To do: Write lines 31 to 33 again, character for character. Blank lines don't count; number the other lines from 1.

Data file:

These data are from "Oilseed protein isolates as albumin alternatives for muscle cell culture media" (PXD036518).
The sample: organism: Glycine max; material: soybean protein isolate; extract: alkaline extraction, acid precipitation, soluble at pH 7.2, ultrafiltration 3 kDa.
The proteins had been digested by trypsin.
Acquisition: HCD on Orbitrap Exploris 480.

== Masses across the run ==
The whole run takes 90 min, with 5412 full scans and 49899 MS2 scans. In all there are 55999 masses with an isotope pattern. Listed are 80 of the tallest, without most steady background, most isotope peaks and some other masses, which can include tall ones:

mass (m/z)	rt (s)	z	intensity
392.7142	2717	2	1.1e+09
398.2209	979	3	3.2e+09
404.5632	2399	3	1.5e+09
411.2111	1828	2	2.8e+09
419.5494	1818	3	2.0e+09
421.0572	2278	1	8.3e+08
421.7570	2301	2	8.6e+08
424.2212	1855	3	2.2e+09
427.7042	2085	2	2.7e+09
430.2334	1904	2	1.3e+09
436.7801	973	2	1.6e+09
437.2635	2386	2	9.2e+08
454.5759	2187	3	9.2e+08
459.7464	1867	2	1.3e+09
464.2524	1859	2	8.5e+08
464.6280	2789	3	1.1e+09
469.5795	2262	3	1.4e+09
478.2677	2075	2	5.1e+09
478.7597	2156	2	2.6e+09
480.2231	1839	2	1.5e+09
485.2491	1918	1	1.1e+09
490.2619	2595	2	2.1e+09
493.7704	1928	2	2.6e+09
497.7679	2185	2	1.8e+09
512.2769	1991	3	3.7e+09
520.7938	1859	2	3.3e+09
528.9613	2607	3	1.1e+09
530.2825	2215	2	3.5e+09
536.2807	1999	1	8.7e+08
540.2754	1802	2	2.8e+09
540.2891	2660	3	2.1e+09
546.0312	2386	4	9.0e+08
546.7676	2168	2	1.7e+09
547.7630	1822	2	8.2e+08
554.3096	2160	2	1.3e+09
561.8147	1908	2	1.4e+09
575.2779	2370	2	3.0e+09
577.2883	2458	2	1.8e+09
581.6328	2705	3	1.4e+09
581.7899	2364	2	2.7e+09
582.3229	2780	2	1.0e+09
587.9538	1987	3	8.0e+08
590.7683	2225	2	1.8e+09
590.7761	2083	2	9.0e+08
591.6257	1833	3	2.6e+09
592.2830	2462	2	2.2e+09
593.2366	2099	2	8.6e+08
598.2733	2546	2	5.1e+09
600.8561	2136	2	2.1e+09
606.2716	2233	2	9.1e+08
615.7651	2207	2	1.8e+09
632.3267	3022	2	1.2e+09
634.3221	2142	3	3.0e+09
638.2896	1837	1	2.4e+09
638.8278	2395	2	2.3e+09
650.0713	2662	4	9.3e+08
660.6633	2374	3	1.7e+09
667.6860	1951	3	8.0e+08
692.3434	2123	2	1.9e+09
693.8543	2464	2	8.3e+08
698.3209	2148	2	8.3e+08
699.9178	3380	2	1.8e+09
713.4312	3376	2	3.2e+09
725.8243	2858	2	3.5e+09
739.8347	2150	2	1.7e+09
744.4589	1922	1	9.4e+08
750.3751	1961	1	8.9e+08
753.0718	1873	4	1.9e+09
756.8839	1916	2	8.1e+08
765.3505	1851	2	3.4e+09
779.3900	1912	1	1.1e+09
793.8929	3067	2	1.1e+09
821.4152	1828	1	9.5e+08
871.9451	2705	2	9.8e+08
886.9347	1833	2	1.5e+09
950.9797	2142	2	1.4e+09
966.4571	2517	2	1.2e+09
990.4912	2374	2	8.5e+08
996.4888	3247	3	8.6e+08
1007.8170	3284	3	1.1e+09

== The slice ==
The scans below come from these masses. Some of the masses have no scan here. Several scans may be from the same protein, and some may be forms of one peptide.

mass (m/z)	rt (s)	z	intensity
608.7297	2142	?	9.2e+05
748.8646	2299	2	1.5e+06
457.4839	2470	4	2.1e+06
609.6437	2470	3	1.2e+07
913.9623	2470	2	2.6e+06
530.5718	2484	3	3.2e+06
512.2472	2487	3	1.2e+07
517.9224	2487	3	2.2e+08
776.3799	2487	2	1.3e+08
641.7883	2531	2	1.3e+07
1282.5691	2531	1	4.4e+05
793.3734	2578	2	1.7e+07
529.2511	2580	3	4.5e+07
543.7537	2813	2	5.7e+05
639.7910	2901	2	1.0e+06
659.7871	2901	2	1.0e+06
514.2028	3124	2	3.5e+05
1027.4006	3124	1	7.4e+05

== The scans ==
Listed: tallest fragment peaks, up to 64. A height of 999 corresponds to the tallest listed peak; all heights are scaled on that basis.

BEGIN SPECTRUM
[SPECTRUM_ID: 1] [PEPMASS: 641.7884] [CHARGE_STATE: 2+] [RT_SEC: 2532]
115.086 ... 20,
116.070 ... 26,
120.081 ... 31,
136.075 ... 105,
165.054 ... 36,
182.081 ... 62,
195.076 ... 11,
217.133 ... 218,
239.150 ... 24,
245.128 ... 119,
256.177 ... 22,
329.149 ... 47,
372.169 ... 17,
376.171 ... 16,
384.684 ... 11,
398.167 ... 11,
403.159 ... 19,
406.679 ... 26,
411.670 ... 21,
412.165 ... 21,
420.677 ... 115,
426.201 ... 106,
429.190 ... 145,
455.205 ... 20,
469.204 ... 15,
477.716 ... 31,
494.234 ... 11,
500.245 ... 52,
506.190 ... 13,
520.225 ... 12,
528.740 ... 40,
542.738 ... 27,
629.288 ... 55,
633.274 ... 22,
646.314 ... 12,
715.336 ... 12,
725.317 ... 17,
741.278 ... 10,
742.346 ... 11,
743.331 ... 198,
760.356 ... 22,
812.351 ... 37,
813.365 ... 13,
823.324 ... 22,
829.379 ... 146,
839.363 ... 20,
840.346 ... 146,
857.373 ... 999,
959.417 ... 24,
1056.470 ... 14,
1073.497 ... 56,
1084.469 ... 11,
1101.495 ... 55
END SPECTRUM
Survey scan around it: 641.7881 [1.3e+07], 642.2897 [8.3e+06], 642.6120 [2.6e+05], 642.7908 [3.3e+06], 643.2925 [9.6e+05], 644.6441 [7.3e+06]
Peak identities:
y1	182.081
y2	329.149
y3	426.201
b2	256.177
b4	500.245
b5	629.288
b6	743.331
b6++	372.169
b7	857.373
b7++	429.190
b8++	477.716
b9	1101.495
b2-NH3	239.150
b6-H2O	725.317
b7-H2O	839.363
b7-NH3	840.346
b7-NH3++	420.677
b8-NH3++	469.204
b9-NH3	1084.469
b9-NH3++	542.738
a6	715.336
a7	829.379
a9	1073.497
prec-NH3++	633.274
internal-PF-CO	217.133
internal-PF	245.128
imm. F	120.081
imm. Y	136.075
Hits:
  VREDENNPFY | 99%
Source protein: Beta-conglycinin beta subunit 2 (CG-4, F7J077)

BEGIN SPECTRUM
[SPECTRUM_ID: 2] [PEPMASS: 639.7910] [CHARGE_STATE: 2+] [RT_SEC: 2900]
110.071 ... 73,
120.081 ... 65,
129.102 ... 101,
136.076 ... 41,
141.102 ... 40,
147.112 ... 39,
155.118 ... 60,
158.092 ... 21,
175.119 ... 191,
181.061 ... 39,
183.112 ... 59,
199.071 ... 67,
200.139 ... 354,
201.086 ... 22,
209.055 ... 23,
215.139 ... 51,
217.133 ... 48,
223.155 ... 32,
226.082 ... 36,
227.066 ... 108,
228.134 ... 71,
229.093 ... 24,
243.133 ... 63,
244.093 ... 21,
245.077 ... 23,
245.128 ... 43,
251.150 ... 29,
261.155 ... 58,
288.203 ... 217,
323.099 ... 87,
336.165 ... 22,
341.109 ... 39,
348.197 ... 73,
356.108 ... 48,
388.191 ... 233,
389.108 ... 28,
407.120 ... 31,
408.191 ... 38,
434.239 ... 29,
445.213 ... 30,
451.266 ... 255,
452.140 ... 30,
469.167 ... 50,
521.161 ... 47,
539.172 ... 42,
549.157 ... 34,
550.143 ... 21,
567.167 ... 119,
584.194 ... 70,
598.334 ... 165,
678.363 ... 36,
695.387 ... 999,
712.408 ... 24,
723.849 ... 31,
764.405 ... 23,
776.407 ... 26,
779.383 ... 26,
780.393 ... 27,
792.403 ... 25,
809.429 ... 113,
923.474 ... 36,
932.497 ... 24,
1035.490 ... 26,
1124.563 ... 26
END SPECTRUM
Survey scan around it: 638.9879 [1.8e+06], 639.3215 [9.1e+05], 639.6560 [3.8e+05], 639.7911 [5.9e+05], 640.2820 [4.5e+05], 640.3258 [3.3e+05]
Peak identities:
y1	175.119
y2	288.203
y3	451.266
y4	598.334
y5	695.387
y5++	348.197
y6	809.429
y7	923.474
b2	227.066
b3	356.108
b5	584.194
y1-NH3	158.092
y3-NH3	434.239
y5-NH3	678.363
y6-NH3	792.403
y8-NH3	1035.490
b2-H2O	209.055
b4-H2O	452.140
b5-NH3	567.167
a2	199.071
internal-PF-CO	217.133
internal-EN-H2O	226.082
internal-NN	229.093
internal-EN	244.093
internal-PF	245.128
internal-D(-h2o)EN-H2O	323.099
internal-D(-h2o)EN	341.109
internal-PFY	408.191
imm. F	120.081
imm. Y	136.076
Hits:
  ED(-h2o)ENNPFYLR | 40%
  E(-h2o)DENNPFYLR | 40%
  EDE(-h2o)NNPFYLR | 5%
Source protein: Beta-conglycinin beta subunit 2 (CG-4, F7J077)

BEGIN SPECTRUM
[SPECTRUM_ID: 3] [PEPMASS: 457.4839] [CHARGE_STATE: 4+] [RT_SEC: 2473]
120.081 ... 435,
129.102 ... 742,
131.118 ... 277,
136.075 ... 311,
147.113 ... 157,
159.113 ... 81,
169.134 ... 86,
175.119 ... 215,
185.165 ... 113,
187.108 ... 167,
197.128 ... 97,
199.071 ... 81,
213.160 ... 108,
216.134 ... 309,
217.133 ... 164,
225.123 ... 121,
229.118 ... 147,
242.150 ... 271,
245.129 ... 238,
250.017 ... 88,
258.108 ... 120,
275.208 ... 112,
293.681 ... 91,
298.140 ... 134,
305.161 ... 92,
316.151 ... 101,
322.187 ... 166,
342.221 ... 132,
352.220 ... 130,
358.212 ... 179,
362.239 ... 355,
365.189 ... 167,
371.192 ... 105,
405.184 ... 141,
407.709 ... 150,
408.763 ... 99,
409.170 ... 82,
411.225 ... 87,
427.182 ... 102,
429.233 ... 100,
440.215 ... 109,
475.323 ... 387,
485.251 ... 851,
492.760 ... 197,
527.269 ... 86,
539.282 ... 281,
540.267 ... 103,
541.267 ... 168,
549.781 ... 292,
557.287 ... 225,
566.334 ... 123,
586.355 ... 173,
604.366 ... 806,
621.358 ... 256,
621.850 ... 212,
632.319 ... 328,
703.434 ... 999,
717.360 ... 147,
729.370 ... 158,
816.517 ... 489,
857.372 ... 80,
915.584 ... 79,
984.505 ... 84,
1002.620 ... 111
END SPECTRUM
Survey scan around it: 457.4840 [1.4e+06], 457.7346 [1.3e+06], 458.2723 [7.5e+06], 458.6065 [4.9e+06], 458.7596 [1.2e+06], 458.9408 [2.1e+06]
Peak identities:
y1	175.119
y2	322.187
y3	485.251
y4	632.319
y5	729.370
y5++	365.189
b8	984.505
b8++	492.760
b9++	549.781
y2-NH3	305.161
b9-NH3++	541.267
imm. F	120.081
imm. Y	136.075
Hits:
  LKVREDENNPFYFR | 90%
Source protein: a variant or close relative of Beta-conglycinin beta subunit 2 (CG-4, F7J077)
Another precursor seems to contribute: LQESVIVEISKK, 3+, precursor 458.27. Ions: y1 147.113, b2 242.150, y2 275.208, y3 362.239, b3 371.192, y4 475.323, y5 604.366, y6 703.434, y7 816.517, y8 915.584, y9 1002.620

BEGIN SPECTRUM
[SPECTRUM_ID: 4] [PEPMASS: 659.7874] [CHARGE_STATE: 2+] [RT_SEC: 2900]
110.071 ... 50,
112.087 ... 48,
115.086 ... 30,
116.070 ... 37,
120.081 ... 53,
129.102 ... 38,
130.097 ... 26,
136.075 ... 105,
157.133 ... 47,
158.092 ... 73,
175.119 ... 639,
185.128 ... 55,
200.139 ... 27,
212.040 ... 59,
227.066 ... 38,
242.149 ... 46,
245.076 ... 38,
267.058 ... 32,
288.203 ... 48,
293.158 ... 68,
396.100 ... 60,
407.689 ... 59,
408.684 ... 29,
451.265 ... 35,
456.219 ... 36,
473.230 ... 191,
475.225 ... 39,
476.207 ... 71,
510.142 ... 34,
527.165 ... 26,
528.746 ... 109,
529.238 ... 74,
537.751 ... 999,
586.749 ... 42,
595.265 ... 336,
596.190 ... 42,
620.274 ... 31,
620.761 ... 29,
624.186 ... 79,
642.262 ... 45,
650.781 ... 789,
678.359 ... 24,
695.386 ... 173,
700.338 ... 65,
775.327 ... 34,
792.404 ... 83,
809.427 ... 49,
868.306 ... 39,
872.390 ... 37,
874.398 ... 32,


497.7679	2185	2	1.8e+09
512.2769	1991	3	3.7e+09
520.7938	1859	2	3.3e+09